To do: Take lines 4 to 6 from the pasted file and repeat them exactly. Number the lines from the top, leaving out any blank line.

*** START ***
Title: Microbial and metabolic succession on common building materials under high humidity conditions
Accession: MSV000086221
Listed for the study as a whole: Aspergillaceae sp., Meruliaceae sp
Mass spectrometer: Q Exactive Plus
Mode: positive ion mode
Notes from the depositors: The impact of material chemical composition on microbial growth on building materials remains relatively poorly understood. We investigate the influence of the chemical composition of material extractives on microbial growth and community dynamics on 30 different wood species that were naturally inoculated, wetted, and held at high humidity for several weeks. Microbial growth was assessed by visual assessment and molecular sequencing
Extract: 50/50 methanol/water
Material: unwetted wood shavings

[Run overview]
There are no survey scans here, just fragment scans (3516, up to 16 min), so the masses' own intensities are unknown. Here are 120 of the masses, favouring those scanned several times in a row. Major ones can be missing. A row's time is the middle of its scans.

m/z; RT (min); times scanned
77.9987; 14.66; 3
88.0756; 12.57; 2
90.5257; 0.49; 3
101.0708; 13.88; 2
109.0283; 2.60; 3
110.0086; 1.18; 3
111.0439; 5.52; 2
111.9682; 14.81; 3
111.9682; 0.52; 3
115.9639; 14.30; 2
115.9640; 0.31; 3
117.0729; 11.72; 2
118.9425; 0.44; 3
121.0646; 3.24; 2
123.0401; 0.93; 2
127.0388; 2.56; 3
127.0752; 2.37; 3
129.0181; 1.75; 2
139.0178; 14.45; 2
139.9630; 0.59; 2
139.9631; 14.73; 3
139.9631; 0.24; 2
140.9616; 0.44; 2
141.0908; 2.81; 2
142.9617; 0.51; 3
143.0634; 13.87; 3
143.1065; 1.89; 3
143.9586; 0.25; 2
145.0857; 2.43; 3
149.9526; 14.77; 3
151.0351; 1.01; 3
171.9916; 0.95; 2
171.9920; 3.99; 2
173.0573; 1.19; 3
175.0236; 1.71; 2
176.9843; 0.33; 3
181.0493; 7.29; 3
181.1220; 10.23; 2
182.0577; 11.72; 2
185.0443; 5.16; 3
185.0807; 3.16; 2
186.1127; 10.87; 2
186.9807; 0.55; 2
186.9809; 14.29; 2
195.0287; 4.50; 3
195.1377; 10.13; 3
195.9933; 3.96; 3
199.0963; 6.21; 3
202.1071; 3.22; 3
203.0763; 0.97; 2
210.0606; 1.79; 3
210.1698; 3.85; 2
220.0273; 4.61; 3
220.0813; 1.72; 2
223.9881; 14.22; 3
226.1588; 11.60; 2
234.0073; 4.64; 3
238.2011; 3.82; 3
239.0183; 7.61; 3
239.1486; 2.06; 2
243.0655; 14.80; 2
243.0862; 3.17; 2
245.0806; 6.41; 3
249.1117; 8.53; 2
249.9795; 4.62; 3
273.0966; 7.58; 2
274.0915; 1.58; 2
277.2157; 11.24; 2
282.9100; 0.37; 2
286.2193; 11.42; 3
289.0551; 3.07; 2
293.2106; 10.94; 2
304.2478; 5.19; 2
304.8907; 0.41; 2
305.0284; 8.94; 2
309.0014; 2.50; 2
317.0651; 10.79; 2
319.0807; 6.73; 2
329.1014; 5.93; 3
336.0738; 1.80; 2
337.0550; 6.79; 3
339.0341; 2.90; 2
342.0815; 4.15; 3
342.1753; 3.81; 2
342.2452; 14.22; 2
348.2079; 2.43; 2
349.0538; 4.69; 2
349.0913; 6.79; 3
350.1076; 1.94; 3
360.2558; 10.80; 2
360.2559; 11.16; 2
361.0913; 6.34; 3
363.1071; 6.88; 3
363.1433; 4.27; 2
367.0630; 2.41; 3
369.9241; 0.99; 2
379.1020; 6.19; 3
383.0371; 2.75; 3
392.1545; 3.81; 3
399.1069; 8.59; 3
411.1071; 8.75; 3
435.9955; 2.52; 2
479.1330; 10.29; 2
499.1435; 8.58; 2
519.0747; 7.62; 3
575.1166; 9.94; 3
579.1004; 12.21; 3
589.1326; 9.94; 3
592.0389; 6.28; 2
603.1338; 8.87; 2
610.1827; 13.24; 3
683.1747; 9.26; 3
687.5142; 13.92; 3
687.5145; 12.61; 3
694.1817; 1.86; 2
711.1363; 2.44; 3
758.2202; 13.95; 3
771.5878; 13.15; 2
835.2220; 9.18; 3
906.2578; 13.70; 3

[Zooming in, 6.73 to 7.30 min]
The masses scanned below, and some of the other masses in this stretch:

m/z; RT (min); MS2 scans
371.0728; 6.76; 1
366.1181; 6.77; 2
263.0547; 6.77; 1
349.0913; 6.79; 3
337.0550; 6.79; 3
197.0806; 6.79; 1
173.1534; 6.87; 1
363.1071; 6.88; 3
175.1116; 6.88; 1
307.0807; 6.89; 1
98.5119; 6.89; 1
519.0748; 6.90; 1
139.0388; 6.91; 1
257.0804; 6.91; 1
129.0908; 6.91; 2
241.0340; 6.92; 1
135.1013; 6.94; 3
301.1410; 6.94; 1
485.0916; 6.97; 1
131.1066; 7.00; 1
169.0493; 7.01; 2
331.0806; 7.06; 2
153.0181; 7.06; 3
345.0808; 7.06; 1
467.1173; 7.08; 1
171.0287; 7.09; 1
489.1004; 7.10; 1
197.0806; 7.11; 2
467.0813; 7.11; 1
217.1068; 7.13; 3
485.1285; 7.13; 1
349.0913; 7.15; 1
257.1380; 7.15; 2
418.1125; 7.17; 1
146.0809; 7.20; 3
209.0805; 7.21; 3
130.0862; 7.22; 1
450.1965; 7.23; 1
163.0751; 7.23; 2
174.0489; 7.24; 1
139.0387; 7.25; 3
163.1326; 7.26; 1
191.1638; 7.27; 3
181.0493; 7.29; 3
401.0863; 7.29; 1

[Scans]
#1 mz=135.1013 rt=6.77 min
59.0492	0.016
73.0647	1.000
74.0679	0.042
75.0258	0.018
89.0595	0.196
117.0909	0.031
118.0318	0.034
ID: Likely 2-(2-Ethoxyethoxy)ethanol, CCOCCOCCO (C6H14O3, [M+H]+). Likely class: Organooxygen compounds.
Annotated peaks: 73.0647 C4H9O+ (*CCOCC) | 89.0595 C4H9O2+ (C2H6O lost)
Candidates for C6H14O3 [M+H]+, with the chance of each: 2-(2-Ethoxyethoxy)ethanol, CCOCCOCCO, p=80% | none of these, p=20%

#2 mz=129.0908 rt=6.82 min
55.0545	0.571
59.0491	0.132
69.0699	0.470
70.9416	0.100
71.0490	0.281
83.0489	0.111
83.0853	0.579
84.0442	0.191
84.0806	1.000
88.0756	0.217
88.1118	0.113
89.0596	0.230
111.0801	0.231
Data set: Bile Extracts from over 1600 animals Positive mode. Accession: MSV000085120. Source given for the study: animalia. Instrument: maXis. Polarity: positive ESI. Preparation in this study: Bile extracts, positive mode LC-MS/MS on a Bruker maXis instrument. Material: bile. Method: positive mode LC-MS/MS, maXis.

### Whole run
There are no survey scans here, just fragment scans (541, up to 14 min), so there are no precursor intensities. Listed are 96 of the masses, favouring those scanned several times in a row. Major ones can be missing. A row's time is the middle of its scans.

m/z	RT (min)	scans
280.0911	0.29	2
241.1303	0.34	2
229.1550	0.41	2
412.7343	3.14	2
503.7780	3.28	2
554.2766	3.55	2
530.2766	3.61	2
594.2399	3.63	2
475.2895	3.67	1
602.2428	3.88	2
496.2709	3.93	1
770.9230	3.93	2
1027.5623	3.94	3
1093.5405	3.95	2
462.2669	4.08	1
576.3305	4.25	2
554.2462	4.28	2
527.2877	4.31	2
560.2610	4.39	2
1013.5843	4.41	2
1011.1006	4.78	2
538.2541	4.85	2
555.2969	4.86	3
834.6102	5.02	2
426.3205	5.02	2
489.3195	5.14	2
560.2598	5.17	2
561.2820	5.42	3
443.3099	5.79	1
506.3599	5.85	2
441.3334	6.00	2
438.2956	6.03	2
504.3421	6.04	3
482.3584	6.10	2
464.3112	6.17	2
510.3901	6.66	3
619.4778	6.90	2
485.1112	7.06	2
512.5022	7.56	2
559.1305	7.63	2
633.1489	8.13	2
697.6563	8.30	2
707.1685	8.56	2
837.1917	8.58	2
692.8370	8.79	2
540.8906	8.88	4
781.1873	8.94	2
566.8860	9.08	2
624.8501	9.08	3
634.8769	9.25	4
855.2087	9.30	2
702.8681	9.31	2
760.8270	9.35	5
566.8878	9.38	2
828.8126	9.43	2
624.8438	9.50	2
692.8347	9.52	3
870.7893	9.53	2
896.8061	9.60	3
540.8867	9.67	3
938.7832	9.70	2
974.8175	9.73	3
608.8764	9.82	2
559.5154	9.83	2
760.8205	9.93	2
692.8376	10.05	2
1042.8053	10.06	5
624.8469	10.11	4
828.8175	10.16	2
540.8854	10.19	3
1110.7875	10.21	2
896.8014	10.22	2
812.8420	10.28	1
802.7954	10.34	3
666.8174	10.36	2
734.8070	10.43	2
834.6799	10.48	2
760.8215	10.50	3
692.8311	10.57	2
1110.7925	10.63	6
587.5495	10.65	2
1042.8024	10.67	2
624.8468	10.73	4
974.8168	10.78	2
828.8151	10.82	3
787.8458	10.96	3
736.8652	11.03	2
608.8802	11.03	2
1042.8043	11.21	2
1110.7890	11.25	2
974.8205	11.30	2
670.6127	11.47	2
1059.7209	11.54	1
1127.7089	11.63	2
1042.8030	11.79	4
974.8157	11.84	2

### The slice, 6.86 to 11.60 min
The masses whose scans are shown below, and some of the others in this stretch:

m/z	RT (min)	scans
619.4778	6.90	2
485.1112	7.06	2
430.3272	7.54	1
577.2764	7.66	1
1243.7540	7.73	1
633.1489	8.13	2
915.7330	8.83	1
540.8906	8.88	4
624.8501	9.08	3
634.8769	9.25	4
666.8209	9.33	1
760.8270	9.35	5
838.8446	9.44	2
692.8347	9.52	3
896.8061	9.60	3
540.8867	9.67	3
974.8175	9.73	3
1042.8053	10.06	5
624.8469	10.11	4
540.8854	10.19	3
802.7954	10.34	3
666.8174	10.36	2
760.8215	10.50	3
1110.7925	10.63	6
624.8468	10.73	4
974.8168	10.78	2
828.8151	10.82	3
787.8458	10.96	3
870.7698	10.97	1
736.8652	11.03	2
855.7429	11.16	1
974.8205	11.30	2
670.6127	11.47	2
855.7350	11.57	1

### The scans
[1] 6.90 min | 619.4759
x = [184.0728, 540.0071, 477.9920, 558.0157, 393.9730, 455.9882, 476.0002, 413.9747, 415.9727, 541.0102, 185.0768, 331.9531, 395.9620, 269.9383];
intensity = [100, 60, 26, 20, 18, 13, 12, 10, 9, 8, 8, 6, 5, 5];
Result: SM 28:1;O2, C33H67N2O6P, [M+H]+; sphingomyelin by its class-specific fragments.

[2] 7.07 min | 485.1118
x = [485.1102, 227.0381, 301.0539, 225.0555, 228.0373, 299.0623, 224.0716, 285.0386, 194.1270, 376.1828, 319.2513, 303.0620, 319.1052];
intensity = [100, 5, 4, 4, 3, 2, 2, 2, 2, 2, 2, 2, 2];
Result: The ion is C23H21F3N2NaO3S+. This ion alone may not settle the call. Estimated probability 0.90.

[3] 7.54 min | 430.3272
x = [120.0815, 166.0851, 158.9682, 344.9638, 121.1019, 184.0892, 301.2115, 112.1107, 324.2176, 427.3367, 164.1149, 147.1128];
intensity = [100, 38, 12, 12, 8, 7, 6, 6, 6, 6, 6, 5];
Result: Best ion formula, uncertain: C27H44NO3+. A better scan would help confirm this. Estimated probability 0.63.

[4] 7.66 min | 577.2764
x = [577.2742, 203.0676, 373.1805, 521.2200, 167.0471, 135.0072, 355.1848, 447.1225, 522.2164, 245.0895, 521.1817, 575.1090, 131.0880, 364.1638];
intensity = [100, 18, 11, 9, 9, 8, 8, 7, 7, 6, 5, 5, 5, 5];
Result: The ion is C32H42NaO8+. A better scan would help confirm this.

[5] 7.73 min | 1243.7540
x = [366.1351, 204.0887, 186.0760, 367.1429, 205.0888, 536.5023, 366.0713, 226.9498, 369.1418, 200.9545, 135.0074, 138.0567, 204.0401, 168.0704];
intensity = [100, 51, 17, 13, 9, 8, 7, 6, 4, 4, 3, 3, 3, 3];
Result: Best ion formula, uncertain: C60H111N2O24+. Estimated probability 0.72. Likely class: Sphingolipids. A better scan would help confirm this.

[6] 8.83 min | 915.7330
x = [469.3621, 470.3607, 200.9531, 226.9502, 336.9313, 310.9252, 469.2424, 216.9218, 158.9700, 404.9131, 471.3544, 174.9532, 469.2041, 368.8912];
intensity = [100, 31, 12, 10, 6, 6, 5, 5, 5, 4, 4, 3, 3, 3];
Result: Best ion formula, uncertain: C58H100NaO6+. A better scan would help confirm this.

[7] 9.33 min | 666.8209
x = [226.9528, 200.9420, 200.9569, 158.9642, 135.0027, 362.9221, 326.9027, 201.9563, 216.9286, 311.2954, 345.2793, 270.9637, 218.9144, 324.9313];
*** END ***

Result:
Mass spectrometer: Q Exactive Plus
Mode: positive ion mode
Notes from the depositors: The impact of material chemical composition on microbial growth on building materials remains relatively poorly understood. We investigate the influence of the chemical composition of material extractives on microbial growth and community dynamics on 30 different wood species that were naturally inoculated, wetted, and held at high humidity for several weeks. Microbial growth was assessed by visual assessment and molecular sequencing